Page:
I’d just like to point out that Project Discovery rewards players more for the amount they do, then the accuracy they display.
Its a ‘RUSH-TO-SOLVE BIAS’ which will undoubtedly make a mess of the data.
I also don’t see how Eve players are superior to computer algorithms, to the point where a human staring at a graph sees something that a computer does not. Unless… We’re the computer algorithms fail safe. Algorithm construction mines for correlating factors in a set of data, which can lead to availability and anchoring bias. If our data doesn’t match with its data… Then there may be a factor to consider to increase the algorithms accuracy.
But yah, rush to solve bias is still an issue for me. So why was it done this way? The rewards could of been based on time spent doing each individual one, or by accuracy rating and rewards given as a lump sum each day. The accuracy would be way higher, as you would be more likely to get people putting decent effort into doing it right since the amount they did didn’t matter.
For me now, I’m kinda peeved because I’m getting penalized by this system for taking a harder look at the data and spending more time on each graph. Its far more profitable to shoot from the hip in the first 10 seconds. Doing it like this, I still get the obvious ones and most of what others do. I definitely don’t get all of them though and miss an enormous amount of possibilities.
I agree that rewards should probably be given based on accuracy, especially if we are indeed the human checkers validating the algorithmic results (which makes sense; otherwise, maybe they’re playing on in-game capsuleers’ familiarity with space and stars?).
The problem, though, is that the mini-game does a terrible job of telling a player how to actually find the anomalies. There are the super-obvious ones, of course, those that look like the four examples given on the lower right of that screen; see sudden dips and pulses, mark as transits. But there are also ones that, to me at least, appear to have no transits; but upon grading, I’m failed because I didn’t recognize transits marked by, I’m guessing, more intensely packed data, instead of the obvious nooks and crannies.
So I would encourage CCP to switch to an accuracy-based payout, but only if their program actually teaches us to find all instances of transits accurately. Getting puzzles wrong on my own account is one thing; getting them wrong because I wasn’t shown how to spot the anomalies is something else entirely.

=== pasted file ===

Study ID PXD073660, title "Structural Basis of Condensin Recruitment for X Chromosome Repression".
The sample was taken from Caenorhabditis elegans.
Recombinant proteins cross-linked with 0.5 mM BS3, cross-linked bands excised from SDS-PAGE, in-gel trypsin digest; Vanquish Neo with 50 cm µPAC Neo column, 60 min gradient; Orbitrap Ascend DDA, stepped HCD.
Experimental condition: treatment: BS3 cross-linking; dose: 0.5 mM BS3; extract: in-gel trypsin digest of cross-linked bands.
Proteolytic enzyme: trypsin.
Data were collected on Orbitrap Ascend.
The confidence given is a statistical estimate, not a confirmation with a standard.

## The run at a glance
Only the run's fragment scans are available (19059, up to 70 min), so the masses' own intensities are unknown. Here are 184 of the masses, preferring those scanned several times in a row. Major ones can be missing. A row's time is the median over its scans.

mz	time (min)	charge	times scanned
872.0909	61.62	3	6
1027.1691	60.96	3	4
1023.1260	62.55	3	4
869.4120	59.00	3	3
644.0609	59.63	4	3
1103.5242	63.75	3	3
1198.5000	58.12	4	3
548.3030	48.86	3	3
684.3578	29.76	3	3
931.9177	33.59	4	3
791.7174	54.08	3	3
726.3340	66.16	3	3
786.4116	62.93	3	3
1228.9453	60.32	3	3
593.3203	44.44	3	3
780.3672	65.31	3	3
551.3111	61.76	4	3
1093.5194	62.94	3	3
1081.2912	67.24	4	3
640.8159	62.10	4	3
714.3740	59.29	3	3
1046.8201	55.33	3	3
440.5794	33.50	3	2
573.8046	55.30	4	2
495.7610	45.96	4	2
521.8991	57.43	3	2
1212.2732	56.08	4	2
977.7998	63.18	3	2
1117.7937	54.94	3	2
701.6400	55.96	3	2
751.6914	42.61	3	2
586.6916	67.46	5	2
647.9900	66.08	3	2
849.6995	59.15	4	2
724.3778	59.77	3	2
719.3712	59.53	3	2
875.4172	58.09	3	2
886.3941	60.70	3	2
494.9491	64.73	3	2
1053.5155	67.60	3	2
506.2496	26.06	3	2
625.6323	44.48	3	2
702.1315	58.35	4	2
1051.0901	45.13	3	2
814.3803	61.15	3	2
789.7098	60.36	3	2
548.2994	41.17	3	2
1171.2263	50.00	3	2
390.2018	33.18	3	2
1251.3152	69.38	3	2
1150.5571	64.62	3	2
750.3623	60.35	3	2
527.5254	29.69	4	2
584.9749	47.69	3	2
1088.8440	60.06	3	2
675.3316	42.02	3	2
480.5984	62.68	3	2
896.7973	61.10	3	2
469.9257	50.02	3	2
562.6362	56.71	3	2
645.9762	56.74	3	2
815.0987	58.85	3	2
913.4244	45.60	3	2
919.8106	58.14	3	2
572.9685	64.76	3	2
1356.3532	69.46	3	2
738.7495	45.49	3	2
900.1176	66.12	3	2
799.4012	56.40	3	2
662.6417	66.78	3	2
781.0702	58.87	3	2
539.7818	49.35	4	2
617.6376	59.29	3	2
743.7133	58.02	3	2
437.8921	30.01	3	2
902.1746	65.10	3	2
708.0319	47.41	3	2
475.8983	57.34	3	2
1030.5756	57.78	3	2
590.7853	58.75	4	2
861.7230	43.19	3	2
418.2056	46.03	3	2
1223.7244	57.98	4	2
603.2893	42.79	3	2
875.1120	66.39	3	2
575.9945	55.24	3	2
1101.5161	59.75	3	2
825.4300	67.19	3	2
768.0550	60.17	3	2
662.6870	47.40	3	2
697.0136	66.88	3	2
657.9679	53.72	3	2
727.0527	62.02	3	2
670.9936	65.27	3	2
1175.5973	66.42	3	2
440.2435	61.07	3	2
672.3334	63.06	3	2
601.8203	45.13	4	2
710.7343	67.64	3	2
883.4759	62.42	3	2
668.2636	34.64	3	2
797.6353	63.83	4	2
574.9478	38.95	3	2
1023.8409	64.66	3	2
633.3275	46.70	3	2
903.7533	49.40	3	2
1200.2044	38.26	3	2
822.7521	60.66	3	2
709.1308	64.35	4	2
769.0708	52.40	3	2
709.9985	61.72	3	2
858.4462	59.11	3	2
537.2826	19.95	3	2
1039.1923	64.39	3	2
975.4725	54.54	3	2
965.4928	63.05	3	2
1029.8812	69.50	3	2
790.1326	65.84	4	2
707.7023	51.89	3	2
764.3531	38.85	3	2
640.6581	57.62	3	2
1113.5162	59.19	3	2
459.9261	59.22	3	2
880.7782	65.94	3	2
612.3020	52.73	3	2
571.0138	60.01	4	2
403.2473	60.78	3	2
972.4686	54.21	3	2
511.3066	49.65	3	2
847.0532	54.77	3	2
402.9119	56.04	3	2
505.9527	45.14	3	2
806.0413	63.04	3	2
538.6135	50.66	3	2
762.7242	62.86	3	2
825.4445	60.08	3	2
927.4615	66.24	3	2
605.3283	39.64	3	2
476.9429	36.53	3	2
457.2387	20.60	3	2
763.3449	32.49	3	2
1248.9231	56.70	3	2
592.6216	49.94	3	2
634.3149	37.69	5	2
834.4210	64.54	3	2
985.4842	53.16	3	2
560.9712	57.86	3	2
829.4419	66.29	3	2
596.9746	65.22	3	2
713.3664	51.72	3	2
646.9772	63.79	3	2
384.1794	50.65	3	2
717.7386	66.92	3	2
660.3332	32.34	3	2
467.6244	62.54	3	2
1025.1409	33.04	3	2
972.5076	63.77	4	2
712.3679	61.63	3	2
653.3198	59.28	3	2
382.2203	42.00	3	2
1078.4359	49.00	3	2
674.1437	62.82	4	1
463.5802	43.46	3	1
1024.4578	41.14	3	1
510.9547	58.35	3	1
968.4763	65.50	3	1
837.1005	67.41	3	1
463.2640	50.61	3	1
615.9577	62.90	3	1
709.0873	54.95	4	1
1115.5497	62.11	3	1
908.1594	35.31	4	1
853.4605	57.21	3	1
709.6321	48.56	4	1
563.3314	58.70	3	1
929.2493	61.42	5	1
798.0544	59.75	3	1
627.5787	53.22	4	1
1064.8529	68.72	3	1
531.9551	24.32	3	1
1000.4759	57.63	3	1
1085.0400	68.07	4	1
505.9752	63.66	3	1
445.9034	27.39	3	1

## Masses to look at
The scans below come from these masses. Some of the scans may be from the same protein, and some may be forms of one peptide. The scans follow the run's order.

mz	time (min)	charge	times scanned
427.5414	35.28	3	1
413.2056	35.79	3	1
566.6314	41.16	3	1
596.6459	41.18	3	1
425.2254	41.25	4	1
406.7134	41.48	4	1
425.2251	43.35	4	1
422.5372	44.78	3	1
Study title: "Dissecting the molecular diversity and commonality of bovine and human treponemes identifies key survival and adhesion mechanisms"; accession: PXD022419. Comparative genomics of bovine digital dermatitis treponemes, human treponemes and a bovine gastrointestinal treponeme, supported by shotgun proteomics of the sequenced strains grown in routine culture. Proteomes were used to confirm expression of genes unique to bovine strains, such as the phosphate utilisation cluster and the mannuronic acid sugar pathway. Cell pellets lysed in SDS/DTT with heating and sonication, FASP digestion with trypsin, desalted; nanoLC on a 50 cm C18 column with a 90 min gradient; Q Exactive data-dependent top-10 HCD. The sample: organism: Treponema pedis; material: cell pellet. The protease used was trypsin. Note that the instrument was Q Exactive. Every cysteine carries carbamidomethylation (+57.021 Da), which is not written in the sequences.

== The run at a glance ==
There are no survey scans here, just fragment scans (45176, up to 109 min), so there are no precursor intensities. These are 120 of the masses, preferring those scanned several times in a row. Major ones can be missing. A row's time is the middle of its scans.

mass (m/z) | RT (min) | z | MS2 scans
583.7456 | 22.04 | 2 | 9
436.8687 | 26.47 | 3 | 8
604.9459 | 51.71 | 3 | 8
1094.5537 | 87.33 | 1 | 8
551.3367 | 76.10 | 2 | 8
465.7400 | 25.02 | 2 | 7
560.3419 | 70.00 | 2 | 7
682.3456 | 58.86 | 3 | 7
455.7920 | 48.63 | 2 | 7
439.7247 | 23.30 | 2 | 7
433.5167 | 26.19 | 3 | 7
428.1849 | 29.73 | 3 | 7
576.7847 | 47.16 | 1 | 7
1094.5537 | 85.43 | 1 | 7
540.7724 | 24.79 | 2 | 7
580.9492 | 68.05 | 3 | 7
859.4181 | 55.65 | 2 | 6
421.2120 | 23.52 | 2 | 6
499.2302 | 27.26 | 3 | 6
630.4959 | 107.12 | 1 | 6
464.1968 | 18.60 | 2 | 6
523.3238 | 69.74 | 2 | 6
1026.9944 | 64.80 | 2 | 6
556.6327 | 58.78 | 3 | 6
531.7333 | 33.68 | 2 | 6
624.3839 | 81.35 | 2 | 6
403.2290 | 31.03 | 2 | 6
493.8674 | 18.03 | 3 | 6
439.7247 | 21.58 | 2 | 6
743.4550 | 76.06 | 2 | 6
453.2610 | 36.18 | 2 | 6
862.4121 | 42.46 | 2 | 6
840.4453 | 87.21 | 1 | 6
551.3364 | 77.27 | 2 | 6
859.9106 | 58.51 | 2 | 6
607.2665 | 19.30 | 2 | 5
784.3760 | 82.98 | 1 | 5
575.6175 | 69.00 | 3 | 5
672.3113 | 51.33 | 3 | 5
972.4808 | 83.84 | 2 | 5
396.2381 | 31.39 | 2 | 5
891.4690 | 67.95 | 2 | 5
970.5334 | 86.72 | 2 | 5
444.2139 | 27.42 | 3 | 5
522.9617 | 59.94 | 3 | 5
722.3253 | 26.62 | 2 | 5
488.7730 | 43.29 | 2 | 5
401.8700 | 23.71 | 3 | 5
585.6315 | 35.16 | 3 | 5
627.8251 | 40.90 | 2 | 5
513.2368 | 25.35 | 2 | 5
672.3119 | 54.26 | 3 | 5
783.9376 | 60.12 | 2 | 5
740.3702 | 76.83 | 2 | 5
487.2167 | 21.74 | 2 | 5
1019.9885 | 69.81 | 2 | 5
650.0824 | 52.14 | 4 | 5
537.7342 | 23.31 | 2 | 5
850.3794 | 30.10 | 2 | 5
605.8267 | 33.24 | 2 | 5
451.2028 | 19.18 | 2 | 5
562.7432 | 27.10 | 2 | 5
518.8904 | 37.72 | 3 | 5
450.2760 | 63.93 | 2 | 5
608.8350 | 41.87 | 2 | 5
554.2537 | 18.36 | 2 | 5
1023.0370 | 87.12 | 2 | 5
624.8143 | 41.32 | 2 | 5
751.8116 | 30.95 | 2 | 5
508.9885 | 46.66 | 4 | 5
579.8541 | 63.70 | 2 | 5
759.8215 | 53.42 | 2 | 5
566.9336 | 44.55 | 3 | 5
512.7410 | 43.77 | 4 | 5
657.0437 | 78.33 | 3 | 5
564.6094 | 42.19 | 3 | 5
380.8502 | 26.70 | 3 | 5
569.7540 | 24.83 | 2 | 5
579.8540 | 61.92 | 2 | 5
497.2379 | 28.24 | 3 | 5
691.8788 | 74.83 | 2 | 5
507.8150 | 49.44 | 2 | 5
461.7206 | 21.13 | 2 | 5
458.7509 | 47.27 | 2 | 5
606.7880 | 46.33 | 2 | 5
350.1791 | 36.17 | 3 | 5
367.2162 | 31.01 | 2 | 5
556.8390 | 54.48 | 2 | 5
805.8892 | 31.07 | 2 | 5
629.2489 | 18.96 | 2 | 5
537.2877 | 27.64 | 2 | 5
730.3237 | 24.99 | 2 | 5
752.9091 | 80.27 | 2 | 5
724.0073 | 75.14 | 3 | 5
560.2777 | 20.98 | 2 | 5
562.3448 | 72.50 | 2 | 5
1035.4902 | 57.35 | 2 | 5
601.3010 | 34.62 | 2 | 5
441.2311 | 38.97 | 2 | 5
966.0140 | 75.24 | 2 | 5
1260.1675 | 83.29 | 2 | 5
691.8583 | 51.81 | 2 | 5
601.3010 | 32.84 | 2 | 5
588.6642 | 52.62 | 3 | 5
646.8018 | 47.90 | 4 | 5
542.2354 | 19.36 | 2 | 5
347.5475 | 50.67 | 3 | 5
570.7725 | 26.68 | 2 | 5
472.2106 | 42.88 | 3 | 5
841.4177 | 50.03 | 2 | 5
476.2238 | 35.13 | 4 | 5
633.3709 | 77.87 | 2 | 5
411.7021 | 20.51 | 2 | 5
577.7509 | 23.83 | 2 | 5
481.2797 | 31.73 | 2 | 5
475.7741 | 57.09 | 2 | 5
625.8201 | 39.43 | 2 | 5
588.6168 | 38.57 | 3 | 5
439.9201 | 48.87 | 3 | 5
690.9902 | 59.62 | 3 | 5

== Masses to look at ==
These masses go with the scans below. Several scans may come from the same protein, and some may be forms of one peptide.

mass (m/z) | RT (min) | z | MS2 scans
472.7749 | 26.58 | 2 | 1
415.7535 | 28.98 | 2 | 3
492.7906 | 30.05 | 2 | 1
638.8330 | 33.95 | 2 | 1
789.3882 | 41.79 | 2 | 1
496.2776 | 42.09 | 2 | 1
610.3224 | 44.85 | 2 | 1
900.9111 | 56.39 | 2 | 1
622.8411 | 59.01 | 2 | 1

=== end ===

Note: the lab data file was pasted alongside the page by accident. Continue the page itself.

I would like to point out the ISK reward IS and ALWAYS HAS BEEN tied to your accuracy.
So if you have a 99% accuracy rating then when you submit a slide you will get 99,000isk for your work.
If you have an 80% accuracy rating then you will get 80,000isk per slide.
50% accuracy you’ll get 50,000 so on and so forth.
So if you keep spamming no transits you’ll eventually tank your accuracy rating and you wont make any ISK.
You have not factored in how easy it is to stay above 50% by just randomly clicking something that ‘might’ look right within the first few seconds. This isn’t a test, but a game. So the results will skew to whatever outcome the players find more fun. Or, whatever the bots can be programs to click the fastest.
You might get 50k isk per try per slide, but if your doing them 10 times as fast, there’s a huge profit difference in isk AND rank rewards. Its still dependent on volume more then accuracy.
I’m not denying that it’s a game. Nor am I denying that some people are “gaming it” for isk (Hence why they now have a cool down if you go too fast).
I’m merely stating that rewards are accuracy based. You may disagree with the proportion of reward to accuracy, but it IS accuracy based.
Easiest fix would to make it a larger curve instead of straight line. So 50% would give you say 10,000 isk. 80% would give you say 25,000 isk but the real money wouldn’t kick in until 90%+ that would give people more incentive to keep higher accuracy. The same could be done with the amount of points you get to level.
I play a fair amount of Project Discovery and I think No Transit is a fairly common occurrence. I have been around 80-82% accurate for a while now. The forum posting Eve player knows how to suck the fun out of everything. Everything is a conspiracy! Bots did it!
I have done a TON of project discovery. I’ve been vocal about it from the beginning.
And as for “No Transits” well yeah, statistically speaking about 10% of the stars in the galaxy should have planets on an orbital plane relative to earth and then that system would need to have a Jupiter sized planet up close to it. so that drives the percentage of slides that should have a planet we can see even lower. So yeah, “No Transit” should be the most common thing. It doesn’t mean you shouldn’t be able to learn what transits look like and spot them on slides. I’d estimate about 5% of what we look at should have something we should be able to see / mark.